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NWP Global Registry of Apprentice Ecologists - Mt. Loretto Unique Area, Staten Island, New York, USA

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Mt. Loretto Unique Area, Staten Island, New York, USA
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Registered: April 2018
City/Town/Province: Staten Island
Posts: 1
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My Project: To combat ocean pollution and help marine wildlife by becoming a DEP Beach Floatables Monitor.
Last February, I had a wonderful experience as I ran along the beach at Mount Loretto on Staten Island. I noticed a large commotion of splashing a few feet out in the water so I stopped to take a closer look. An adorable face with large round eyes and a glistening nose burst out of the water. It was a harbor seal! Three more heads popped up. I was surprised and overjoyed to see seals on Staten Island. I watched as they dove under the water and playfully wrestled with each other. Every few minutes they would pop up again and look right at me. There's something about those large endearing eyes that melted my heart.
Toward the end of March, I was back at Mount Loretto for a run and thrilled to see the seals again. My excitement turned to dread as I realized that one of them had a plastic bag attached to his front flipper. He was desperately trying to remove it by twisting and turning. I went to the Ranger Station for help and they called the Riverhead Foundation for Marine Research on Long Island. Riverhead rescues and rehabilitates marine animals. It was almost dark so they said they would come the next day. The ranger informed me that entanglements are very serious because when the animal struggles to free itself the object usually becomes tighter. The next morning, I went back to the beach and the ranger had great news. The bag had come lose and the seal appeared to be uninjured. It was an enormous relief to see the seals back to their comical antics. That was the last time I saw the seals.
The statistics regarding fatal marine animal entanglements are shocking. Hundreds of thousands of marine animals are killed each year from trash in our oceans. Seals, sea turtles, sea lions, sea birds, whales and dolphins are the animals most severely impacted. Plastic is toxic and non-biodegradable so its effect on the environment and wildlife is devastating. The most deadly items are plastic bags, packing bands, straws, balloons, rubber bands, fishing nets and fishing lines. Marine animals die a slow and painful death after ingesting or becoming entangled in these. Unfortunately, there are billions of pounds of plastic swirling in our oceans.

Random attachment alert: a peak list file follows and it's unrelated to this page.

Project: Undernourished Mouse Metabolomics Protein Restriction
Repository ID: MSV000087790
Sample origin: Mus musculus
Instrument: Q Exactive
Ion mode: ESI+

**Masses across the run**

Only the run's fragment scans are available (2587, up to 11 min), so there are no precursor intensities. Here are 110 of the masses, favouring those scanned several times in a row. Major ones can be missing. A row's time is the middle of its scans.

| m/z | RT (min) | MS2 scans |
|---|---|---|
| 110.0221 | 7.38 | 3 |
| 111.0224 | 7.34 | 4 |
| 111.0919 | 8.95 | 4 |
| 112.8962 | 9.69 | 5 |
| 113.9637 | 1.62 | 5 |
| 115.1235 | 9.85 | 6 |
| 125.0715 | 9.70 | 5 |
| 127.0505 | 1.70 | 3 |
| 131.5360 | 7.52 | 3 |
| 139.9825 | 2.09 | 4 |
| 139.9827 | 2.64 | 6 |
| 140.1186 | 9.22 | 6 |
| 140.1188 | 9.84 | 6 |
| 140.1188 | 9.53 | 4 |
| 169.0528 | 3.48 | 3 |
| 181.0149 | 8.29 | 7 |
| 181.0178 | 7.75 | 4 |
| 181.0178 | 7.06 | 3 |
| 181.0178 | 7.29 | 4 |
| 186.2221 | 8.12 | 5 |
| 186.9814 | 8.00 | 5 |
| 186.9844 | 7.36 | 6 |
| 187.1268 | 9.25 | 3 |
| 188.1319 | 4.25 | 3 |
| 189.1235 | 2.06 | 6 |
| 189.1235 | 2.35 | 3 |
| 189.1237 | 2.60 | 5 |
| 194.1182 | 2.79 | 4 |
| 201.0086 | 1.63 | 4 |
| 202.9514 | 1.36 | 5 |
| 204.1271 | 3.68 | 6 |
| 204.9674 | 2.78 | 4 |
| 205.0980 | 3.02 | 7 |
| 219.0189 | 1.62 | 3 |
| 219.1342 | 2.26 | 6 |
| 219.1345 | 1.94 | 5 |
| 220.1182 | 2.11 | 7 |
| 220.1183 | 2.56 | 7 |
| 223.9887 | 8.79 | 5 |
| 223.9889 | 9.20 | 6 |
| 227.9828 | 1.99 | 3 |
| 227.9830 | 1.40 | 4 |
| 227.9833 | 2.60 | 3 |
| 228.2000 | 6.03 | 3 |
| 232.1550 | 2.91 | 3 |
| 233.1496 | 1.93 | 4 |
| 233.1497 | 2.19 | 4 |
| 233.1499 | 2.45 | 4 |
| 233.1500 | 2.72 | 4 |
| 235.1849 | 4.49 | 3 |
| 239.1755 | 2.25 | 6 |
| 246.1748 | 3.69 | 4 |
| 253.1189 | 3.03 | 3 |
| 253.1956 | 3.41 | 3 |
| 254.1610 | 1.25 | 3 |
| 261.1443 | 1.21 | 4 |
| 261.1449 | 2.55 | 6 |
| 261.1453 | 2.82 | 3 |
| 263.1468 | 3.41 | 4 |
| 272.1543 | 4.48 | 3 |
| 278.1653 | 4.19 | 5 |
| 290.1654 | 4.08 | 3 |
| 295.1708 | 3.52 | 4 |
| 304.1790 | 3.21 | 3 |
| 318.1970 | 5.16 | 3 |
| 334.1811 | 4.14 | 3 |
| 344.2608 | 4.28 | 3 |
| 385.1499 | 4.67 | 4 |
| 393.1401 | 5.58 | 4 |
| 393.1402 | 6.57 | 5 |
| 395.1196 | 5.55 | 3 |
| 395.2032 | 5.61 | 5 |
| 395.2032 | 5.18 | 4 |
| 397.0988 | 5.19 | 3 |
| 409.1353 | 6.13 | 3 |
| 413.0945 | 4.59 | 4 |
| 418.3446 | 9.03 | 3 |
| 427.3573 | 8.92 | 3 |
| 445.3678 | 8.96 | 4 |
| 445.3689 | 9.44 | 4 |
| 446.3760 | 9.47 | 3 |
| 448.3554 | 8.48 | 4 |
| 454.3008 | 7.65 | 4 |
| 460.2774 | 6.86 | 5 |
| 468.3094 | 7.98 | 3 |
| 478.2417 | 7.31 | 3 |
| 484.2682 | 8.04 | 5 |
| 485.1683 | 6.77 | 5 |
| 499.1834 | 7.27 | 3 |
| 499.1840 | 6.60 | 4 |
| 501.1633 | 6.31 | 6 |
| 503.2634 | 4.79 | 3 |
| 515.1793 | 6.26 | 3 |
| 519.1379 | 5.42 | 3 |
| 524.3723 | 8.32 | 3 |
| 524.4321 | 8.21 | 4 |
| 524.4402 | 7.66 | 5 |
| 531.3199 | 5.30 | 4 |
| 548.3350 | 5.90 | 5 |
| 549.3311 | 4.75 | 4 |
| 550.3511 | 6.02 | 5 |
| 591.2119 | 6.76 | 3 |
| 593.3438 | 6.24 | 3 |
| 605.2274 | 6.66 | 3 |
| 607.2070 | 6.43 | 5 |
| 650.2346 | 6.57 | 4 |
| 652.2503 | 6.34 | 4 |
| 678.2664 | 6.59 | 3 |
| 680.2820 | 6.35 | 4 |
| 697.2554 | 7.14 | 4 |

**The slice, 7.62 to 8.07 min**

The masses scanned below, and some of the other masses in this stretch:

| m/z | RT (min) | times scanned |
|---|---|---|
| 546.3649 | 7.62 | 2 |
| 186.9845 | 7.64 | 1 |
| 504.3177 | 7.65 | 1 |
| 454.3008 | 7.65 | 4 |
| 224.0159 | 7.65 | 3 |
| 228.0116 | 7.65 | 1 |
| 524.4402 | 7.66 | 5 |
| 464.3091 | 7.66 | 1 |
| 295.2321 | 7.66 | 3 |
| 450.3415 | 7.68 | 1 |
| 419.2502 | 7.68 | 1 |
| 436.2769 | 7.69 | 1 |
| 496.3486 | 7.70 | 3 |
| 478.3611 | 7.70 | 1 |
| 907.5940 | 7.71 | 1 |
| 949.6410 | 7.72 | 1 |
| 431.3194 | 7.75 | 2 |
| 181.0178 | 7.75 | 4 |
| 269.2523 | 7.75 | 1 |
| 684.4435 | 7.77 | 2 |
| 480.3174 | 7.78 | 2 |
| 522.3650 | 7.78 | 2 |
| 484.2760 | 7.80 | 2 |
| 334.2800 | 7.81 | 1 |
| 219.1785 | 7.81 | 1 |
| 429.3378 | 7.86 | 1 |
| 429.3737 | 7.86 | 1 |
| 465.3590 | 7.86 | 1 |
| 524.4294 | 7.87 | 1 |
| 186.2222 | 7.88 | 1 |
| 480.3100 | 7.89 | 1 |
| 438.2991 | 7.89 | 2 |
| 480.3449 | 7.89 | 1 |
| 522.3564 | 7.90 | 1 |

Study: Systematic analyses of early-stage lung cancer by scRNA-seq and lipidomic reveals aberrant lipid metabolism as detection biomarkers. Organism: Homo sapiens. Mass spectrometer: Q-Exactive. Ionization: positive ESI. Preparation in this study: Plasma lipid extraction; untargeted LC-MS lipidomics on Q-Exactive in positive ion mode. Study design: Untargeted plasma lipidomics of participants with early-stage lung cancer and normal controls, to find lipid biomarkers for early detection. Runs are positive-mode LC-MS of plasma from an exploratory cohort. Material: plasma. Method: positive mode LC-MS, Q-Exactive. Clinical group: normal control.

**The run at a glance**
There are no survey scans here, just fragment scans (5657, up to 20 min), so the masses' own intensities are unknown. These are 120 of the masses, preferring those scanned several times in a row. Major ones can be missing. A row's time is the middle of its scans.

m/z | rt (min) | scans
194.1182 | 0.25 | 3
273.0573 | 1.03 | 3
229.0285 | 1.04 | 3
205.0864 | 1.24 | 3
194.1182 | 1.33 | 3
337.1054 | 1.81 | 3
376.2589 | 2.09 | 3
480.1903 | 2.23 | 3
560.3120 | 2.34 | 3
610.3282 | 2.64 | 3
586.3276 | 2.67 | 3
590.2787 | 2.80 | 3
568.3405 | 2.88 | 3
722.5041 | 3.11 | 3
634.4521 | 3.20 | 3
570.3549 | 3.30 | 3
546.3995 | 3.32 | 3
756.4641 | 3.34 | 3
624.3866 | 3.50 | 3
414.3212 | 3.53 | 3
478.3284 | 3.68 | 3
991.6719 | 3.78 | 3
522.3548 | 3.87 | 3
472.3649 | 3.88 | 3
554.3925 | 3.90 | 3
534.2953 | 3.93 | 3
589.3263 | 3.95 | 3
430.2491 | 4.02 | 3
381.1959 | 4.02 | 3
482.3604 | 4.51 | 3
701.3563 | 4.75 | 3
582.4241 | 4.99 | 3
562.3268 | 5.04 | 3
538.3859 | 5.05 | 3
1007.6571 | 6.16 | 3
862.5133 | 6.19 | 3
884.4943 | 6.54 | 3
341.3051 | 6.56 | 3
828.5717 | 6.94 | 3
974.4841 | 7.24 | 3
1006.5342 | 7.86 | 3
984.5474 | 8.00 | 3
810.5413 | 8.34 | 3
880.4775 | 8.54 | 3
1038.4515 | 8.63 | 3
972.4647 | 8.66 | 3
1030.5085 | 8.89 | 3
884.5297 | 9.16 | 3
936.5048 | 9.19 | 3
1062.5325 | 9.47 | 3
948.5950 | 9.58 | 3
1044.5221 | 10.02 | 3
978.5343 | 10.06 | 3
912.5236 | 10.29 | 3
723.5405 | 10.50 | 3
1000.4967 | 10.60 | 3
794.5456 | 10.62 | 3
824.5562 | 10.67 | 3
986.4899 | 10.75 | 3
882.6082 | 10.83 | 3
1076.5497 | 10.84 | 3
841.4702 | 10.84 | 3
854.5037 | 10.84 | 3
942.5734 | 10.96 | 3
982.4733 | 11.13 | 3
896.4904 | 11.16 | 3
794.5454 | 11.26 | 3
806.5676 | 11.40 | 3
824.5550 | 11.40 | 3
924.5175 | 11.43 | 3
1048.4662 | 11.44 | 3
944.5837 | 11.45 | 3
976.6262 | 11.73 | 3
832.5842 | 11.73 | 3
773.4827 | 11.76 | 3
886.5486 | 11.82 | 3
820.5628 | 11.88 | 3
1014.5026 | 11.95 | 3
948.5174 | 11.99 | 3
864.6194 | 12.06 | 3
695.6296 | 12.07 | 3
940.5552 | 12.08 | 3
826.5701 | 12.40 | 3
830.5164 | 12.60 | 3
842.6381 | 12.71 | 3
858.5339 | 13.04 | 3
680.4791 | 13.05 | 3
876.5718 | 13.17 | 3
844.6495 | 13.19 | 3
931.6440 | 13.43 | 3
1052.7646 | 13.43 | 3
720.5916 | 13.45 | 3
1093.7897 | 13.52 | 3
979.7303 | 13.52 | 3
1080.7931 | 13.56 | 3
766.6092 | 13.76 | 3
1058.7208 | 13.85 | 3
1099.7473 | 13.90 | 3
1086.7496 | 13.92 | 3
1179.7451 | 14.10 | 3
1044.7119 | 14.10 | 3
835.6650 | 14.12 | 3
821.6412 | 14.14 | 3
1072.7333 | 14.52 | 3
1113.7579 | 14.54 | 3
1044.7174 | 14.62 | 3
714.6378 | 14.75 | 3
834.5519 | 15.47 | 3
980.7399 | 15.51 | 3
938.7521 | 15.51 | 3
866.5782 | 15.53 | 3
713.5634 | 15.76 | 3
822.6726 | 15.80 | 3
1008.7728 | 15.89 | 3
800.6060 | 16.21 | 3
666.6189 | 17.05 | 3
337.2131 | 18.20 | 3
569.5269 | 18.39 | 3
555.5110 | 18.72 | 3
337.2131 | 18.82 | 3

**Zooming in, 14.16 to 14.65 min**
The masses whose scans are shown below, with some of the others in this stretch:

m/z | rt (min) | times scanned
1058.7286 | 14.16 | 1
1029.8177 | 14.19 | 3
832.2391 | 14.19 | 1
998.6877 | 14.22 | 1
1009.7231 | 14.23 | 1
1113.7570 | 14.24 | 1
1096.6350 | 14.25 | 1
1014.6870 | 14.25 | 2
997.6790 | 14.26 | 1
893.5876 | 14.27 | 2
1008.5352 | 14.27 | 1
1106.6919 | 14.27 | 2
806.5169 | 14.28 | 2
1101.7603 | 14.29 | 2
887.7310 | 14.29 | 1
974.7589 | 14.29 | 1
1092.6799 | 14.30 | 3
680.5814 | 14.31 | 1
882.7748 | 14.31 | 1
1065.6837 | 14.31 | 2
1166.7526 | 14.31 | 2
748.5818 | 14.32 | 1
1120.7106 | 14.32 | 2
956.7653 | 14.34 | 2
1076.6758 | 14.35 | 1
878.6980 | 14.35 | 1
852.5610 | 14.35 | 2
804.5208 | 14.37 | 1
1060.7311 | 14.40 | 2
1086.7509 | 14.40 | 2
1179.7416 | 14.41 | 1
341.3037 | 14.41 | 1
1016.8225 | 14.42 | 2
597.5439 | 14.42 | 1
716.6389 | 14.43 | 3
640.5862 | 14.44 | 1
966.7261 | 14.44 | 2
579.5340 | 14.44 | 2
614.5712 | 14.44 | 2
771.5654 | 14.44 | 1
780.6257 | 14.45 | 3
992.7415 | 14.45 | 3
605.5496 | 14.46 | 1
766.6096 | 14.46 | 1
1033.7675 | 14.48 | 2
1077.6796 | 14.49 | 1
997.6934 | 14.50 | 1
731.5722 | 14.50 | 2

I wanted to do something to help so I began volunteering for beach clean-ups. During one of the these, I heard that the Department of Environmental Protection was looking for volunteers for their Floatables Beach Surveillance Program. I became a Beach Floatables Monitor last spring. I chose Mount Loretto as my location. Floatables are waterborne waste materials that float and wash up on the beaches during high tide. There are 135 different types including medical waste and oil slicks. I clean the beach weekly and I report the floatables that I find. I also monitor and report the quality of the water. The DEP will respond immediately if there is an problem. The majority of the floatables that I dispose of and report are not surprisingly - plastic. Ocean pollution is not going away anytime soon, but it feels good to know that I have removed pounds of pollution that had the potential to harm wildlife around Staten Island and beyond. Even if only one marine animal has been spared the terrible ordeal of an entanglement, it is worth it!
This experience has reinforced my desire to become a Science Teacher. I feel passionate about educating children on environmental issues and hopefully inspiring them to get involved. Education is an important tool in combating ocean pollution and in protecting the animals that live in our oceans. Steve Irwin said it best, "If we teach people about wildlife, they will be touched. Share my wildlife with me. Because humans want to save things that they love."
I hope to see the harbor seals back on Staten Island next winter - happy and healthy!
Date: April 24, 2018 Views: 3706 File size: 16.5kb, 176.6kb : 768 x 730
Hours Volunteered: 64 hours
Volunteers: 5
Authors Age & Age Range of Volunteers: 17 & 22-50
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